One For The Runners

I’m not much of a talker, but nothing will get me going on a rant faster than absolutes with regards to training, and/or nutrition.

Let’s not make this a ten page diatribe, and just skip nutrition today. However, let’s go over that nasty four letter word “cardio”.

Okay, so “cardio” is actually a six letter word, but the point is, it’s still looked down upon by the more “mainstream” fitness professionals. Sure, going from couch to 5K, or ¬†couch to marathon is still one of the most popular methods for getting “in shape”, but those of us in the industry know, that usually never works (especially in the “long run”… excuse the bad joke).

But, why all the hate for cardio? Is running a mile cardio? How about swimming a mile? Or hiking? If you look at the average time it takes for a person to run a mile, or mile and a half, it’s the same amount of time we spend on one of our typical WODs here at NorCal. Is it high intensity interval training if it uses weights? Well, what if I put on a forty pound weight vest? What if I do a set of push-ups before and after the run? You can see where I’m going with all this.

So, can’t we just get along? Properly implemented, “cardio” can be a benefit to body composition, and athletic performance. Improperly implemented it can be a detriment to health, and performance. But, so can weight lifting.

Here’s a link to a quick article discussing “cardio”, and how it doesn’t burn muscle when properly structured into a persons training routine:

Just a little food for thought as people look to better their training, and achieve their fitness goals.  


Written by Justin

Justin Scott was Southern born, East Coast bred, and Midwest educated. The only constant being a love of athletic, martial arts, and competition. While earning a Bachelor and Masters degree from Purdue University he competed as an amateur boxer, endurance athlete, and trained Krav Maga (an Israeli self-defense system). These activities led to coaching a variety of athletes in everything from combative sports to endurance events. As a Krav Maga instructor Justin has had the opportunity to train not only civilians, but military, law enforcement and first responders on how to appropriately react during violent and life threatening situations. Due to his diverse experiences, Justin is able to bring a unique understanding of people, goal setting, achievement, and motivation to his coaching. He knows achieving one's goals in health and fitness can be difficult, but believes anything is possible with the right resources, programming, and motivation. With an eclectic background and rich steeping in fitness and nutrition Justin is able to coach a variety of clients with phenomenal results. "I find each individual comes to me with their own strengths and weaknesses, goals and aspirations, and perceptions of their ability to achieve them. I live for these moments when I see a client do something they never thought they could, or achieve a goal they always wanted to." Justin is a Certified Crossfit Endurance Coach, Phase B Certified Krav Maga Instructor, and Phase B Certified Fit-To-Fight Instructor.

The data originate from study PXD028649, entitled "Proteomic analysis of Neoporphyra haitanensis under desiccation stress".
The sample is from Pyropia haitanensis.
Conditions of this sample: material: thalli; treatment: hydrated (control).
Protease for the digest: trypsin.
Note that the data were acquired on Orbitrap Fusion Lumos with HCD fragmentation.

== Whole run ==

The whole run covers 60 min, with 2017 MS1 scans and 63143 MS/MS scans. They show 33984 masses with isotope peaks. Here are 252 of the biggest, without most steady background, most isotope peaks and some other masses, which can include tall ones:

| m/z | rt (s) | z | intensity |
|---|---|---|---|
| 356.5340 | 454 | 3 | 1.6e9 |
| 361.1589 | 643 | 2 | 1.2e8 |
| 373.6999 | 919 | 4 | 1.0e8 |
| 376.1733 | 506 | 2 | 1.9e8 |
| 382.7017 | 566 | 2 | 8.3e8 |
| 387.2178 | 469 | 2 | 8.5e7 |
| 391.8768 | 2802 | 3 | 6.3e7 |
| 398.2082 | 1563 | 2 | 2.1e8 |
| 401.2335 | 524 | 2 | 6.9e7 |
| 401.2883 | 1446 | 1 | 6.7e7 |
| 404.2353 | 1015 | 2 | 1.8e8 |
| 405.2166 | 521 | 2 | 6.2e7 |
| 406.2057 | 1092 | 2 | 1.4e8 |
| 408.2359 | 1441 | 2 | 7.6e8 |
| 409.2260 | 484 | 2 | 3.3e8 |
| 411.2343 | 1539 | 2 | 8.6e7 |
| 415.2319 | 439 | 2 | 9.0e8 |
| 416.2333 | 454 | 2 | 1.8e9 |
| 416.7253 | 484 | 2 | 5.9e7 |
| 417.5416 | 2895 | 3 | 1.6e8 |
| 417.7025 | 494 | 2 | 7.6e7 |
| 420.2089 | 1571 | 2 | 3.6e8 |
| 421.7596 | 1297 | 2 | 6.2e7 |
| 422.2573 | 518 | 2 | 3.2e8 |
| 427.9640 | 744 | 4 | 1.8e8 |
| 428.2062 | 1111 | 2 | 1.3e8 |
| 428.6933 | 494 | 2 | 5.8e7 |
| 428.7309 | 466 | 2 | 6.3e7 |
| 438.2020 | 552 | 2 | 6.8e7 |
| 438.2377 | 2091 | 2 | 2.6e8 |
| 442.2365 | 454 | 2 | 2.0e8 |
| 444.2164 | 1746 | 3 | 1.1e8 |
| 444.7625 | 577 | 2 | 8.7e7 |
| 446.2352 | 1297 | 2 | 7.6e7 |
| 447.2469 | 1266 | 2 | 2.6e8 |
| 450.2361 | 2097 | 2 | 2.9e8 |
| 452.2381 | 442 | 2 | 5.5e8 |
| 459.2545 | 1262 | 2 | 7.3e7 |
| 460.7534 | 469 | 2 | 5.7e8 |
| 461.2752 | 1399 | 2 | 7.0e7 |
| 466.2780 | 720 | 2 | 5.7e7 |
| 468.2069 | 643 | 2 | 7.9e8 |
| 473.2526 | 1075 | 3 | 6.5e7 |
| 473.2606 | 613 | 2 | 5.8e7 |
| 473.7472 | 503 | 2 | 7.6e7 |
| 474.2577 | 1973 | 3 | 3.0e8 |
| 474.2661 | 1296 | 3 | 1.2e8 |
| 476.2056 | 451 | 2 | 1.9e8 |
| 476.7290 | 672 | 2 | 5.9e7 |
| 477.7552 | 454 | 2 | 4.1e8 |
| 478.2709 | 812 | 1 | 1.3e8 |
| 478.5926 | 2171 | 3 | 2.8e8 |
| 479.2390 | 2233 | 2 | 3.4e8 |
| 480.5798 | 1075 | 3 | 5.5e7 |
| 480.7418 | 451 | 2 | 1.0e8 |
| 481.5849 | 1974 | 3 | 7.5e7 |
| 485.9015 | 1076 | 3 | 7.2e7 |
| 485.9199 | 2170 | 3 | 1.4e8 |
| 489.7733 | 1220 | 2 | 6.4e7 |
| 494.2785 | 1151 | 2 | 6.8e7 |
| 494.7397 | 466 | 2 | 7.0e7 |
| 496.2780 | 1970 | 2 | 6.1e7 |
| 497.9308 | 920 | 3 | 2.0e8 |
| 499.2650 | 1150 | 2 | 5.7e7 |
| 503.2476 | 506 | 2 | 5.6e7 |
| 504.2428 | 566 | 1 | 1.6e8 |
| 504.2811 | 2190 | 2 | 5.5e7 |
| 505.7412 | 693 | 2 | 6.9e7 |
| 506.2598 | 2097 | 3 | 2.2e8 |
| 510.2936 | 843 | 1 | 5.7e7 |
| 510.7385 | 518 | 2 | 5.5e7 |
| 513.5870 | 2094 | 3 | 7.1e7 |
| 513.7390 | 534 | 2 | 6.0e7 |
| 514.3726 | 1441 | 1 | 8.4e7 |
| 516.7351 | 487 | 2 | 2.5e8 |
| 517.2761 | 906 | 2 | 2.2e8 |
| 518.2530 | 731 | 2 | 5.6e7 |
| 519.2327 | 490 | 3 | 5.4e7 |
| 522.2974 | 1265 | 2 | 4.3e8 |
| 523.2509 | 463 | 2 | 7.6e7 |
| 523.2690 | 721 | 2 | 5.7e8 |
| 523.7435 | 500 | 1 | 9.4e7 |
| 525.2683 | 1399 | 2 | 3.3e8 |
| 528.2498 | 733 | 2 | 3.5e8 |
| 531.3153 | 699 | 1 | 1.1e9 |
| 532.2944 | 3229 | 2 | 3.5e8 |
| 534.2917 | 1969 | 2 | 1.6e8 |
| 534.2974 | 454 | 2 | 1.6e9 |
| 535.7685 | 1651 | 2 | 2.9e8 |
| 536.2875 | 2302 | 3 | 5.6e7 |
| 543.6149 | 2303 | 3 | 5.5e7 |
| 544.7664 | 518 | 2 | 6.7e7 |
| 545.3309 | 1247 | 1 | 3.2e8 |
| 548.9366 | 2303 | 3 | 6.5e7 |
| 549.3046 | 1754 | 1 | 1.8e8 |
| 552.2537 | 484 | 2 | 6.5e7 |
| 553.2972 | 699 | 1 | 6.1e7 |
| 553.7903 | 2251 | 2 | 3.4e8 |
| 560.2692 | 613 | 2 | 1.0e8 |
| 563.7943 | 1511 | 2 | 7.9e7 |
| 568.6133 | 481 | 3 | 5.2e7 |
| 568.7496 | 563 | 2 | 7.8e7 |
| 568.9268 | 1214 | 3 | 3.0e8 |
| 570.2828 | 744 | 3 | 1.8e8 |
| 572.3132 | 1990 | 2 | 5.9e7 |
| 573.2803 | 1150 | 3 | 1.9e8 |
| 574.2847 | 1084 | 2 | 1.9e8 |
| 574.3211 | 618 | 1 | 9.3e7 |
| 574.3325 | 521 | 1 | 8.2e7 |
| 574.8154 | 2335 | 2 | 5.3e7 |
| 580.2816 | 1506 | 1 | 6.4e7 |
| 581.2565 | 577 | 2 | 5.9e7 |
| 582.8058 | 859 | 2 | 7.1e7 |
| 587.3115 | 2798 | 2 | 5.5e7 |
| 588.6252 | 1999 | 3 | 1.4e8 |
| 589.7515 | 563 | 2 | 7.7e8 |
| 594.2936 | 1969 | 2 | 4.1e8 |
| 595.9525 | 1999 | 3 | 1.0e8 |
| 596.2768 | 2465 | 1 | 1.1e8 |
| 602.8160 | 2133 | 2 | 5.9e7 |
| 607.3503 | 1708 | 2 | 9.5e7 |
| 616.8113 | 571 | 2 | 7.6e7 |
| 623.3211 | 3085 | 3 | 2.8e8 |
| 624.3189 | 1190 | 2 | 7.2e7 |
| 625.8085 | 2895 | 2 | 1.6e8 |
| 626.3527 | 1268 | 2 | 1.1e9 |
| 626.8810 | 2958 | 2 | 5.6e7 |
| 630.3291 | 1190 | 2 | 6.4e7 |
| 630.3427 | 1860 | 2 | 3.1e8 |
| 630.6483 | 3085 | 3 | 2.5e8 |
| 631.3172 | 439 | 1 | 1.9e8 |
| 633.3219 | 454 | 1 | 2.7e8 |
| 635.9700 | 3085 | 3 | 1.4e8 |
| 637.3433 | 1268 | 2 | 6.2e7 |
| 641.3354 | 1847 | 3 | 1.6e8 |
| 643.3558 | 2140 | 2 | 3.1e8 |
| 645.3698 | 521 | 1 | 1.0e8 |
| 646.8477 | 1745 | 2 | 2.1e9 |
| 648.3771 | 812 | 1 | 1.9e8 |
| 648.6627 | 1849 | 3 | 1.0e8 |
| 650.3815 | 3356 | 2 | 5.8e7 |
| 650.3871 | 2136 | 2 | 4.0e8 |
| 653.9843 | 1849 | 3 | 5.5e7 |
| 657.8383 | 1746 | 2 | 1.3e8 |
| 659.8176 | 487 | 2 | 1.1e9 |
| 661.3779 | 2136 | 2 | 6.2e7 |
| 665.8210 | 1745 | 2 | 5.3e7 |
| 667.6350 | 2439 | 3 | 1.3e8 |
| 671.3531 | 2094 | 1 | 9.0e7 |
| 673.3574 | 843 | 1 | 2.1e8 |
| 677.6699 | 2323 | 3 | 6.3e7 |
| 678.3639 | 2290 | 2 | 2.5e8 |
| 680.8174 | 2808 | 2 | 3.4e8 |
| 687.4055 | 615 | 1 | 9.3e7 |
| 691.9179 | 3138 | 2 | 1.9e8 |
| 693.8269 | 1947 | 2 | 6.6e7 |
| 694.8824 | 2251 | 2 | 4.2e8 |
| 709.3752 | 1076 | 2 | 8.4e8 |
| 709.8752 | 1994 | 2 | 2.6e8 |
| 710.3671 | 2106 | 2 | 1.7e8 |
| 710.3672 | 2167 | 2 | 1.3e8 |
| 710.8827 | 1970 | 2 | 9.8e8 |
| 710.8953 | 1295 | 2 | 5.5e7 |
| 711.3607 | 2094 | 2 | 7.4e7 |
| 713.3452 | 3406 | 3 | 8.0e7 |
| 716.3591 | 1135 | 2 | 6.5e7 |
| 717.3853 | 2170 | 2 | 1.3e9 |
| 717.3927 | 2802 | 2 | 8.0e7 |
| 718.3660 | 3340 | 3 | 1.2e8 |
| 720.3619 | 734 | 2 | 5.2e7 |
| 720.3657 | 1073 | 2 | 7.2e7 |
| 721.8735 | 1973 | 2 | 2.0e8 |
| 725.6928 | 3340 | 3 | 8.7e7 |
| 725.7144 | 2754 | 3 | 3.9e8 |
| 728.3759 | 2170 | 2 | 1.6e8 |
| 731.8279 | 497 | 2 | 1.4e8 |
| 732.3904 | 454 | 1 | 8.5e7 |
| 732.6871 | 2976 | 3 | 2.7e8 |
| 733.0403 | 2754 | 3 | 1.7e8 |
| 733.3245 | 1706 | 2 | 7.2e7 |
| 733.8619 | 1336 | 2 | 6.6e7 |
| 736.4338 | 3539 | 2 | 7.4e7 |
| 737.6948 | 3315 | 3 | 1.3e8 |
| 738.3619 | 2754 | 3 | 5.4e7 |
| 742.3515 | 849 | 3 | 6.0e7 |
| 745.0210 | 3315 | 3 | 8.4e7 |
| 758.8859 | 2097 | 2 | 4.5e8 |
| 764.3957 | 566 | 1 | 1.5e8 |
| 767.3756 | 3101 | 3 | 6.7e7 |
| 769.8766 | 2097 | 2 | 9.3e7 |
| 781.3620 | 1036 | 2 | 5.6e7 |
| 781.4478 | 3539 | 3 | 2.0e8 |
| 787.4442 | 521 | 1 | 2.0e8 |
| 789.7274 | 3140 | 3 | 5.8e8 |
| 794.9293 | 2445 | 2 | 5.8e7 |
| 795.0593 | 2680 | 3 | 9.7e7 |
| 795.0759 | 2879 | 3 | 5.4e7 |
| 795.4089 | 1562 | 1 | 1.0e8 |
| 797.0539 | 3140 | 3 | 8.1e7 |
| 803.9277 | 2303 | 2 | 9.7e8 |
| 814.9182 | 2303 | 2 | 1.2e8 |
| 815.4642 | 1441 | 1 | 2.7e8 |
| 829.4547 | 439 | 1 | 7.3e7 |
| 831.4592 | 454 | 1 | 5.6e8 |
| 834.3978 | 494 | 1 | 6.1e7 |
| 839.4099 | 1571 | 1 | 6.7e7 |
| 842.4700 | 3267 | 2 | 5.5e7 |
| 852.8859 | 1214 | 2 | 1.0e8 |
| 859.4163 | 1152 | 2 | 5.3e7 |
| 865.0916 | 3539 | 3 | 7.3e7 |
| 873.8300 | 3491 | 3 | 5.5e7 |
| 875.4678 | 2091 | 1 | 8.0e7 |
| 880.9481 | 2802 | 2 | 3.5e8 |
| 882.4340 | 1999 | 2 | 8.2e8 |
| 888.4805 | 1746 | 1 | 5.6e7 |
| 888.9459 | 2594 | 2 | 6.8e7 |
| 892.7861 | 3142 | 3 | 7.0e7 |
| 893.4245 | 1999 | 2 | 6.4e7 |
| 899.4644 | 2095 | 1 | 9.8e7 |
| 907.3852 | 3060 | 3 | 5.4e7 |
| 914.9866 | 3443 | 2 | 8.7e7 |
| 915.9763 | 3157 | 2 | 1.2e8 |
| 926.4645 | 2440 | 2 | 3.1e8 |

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  1. Jenny LaBaw
    Jenny LaBaw

    GREAT ARTICLE JUSTIN!!! I know that cardio does get a bad name a lot of the time…and I’ve always been one to keep it in my programming. Going for a nice light jog every now and then, or hitting hill sprints up in upper park, or riding my bike to the gym as fast as I can …or like you said adding a some pushups or squats in the mix with a mile run is extremely beneficial. For those of you that read my comment, implementing this into your weekly routine somewhere is great (assuming you’re not a 5 day-a-weeker at the gym. Getting outside (mental break) and being in the sun (vitamin D) are two huge factors of getting some outdoor cardio training in as well….thanks again for a great post Justin! :)

  2. Matt B
    Matt B

    *two thumbs up*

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